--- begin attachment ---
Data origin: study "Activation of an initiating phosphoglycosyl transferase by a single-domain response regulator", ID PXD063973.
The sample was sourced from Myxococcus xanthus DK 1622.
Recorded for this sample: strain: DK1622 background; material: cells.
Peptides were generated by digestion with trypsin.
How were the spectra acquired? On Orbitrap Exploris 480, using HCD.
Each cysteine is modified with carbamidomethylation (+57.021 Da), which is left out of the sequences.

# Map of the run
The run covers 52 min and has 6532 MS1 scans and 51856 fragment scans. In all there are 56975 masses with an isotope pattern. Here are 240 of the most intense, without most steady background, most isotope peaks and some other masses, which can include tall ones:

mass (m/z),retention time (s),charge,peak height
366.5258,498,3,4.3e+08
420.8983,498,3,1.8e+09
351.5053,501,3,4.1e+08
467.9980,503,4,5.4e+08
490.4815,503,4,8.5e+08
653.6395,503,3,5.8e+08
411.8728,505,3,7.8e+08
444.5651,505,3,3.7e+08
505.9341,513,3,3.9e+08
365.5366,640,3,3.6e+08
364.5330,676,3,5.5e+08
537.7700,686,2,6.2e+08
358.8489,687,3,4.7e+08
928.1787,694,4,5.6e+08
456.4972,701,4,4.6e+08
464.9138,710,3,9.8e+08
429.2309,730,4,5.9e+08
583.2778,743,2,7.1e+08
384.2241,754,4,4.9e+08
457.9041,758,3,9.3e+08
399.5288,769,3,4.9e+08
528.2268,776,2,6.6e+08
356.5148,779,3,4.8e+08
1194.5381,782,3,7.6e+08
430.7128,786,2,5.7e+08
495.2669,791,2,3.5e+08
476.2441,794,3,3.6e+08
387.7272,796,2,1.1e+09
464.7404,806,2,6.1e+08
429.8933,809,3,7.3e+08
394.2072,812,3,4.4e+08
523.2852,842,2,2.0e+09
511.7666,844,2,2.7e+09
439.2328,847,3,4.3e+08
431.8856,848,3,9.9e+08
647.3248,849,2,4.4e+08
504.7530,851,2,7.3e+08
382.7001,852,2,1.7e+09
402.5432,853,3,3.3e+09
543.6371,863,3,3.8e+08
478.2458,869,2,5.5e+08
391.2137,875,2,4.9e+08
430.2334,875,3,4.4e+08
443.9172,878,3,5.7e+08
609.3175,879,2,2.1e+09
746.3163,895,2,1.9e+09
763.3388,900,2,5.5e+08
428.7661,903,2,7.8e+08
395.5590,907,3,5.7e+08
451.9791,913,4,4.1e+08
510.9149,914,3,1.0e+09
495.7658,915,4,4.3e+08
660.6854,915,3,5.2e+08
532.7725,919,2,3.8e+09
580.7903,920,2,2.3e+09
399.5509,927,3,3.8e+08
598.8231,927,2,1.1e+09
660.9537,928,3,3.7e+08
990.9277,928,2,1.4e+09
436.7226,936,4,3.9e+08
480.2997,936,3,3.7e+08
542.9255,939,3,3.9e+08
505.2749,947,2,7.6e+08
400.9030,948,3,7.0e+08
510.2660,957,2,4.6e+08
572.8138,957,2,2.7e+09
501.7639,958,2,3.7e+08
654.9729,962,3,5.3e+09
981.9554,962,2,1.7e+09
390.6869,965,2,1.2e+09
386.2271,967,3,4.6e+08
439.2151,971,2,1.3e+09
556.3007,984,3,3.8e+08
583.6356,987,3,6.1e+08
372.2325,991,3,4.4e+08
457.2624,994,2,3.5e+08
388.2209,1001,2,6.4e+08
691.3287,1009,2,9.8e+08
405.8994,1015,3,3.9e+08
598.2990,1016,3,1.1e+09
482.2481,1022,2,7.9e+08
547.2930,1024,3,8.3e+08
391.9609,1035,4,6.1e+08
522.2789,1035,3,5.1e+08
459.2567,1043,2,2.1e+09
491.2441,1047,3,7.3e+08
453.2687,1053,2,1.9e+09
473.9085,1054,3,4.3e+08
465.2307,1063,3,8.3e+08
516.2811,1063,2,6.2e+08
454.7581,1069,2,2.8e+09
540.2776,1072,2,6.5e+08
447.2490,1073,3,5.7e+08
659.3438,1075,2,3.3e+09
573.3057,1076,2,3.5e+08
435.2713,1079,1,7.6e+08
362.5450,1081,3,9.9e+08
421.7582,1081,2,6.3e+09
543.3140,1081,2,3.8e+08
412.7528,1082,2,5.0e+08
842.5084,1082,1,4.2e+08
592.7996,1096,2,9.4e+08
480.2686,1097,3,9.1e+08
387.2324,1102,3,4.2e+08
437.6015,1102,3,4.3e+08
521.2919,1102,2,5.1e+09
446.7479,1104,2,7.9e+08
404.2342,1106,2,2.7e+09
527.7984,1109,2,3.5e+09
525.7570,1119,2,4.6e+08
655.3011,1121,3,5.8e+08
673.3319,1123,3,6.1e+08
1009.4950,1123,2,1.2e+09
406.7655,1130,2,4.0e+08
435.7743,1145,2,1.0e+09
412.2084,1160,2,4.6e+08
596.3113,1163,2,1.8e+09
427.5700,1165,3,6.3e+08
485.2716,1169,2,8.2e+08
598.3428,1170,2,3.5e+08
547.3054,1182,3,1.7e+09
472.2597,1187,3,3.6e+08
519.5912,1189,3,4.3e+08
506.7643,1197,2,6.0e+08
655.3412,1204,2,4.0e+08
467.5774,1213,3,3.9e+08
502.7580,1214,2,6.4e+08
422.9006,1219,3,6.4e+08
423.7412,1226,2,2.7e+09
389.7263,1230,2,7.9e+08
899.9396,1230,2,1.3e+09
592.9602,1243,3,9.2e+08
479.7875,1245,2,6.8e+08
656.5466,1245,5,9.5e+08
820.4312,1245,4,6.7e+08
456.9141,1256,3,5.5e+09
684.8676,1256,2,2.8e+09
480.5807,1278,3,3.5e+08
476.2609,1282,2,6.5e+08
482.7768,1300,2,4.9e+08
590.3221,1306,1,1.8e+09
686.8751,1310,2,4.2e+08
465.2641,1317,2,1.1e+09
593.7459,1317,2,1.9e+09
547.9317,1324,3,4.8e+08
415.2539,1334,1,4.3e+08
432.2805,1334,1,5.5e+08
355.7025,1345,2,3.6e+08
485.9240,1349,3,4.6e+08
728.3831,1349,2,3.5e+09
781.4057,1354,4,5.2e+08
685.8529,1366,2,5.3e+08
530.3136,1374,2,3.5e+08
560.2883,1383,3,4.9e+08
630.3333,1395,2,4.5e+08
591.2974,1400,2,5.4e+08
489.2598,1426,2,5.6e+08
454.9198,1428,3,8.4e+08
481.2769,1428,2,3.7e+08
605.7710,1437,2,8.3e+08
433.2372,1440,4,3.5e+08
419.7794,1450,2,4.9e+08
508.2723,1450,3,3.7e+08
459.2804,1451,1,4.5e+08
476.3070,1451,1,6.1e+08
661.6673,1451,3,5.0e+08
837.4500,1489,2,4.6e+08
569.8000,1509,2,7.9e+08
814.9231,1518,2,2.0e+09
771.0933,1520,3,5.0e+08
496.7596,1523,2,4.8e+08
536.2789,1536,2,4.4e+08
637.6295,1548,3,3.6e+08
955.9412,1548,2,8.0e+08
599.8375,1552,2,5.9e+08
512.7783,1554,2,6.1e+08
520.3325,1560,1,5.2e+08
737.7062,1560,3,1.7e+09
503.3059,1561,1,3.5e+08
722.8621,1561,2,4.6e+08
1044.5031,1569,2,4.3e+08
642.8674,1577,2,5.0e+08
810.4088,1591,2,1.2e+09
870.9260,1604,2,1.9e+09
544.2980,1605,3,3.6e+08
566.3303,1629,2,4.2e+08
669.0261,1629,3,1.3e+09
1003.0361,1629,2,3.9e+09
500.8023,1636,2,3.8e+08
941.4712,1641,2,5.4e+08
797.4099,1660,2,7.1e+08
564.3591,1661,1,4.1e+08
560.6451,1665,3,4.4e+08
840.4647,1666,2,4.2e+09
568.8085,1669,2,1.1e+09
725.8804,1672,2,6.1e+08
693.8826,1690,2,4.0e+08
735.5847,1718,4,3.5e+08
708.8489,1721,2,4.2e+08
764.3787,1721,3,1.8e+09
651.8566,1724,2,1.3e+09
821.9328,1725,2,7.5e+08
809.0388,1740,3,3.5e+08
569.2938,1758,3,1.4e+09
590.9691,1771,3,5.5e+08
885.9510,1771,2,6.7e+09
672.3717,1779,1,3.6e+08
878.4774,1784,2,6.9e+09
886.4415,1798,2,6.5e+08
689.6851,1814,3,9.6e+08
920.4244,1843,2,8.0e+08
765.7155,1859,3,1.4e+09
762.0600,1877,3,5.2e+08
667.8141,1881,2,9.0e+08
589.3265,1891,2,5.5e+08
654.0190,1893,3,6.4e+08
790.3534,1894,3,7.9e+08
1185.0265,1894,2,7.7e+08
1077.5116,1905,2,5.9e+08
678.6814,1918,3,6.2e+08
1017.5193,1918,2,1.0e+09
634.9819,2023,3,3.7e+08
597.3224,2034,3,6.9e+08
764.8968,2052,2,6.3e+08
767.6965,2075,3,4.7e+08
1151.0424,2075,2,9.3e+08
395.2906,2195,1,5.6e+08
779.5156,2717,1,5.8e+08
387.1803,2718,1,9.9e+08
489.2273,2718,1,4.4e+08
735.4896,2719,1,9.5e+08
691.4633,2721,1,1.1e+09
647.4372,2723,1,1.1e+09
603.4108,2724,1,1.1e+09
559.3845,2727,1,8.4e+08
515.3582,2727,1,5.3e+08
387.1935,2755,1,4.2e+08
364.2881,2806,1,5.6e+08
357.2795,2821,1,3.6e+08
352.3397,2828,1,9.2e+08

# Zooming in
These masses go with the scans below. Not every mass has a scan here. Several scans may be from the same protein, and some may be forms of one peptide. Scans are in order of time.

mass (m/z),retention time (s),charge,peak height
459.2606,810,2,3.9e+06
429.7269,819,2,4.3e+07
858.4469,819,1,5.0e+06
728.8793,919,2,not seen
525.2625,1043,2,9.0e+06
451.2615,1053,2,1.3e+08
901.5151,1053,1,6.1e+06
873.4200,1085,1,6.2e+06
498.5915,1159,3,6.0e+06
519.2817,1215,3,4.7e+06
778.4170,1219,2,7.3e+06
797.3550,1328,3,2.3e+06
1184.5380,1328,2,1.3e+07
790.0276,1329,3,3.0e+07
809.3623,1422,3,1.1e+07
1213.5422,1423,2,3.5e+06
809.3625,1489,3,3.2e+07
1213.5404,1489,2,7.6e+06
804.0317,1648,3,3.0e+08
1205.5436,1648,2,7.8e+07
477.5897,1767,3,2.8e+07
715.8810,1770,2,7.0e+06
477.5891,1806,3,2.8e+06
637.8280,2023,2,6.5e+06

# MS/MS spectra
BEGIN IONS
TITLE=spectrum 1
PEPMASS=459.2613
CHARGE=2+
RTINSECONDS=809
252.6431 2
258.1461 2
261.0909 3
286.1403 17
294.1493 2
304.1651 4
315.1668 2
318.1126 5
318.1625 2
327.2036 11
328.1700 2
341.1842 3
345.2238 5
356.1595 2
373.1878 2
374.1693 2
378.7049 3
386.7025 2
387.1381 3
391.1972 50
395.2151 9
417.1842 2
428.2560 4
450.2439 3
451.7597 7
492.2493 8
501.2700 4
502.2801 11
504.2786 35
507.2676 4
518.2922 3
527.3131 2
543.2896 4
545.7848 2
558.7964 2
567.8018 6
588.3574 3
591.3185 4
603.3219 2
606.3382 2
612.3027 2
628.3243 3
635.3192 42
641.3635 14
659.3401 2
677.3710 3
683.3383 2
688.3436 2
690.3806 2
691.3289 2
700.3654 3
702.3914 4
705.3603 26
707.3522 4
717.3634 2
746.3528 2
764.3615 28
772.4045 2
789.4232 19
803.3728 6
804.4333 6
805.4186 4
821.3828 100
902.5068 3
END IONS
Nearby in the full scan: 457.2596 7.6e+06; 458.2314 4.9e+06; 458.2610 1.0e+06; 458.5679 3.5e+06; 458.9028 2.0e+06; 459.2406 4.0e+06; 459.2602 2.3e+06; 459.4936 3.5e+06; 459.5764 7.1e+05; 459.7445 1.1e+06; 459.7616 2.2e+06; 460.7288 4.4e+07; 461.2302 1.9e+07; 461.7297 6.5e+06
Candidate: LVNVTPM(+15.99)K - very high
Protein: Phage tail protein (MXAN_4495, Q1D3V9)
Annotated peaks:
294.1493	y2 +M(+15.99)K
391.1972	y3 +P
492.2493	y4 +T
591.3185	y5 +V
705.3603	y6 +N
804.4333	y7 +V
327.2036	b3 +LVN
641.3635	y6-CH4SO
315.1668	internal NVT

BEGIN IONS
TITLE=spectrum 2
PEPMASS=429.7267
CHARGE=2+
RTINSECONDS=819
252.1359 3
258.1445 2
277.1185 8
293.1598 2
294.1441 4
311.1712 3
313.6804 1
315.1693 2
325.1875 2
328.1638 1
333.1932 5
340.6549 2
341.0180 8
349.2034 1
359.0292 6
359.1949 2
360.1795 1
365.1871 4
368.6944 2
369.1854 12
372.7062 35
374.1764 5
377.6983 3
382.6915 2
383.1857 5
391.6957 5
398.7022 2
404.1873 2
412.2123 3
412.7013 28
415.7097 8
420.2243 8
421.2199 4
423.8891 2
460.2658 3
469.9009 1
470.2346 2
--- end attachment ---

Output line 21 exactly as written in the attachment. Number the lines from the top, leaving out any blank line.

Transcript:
537.7700,686,2,6.2e+08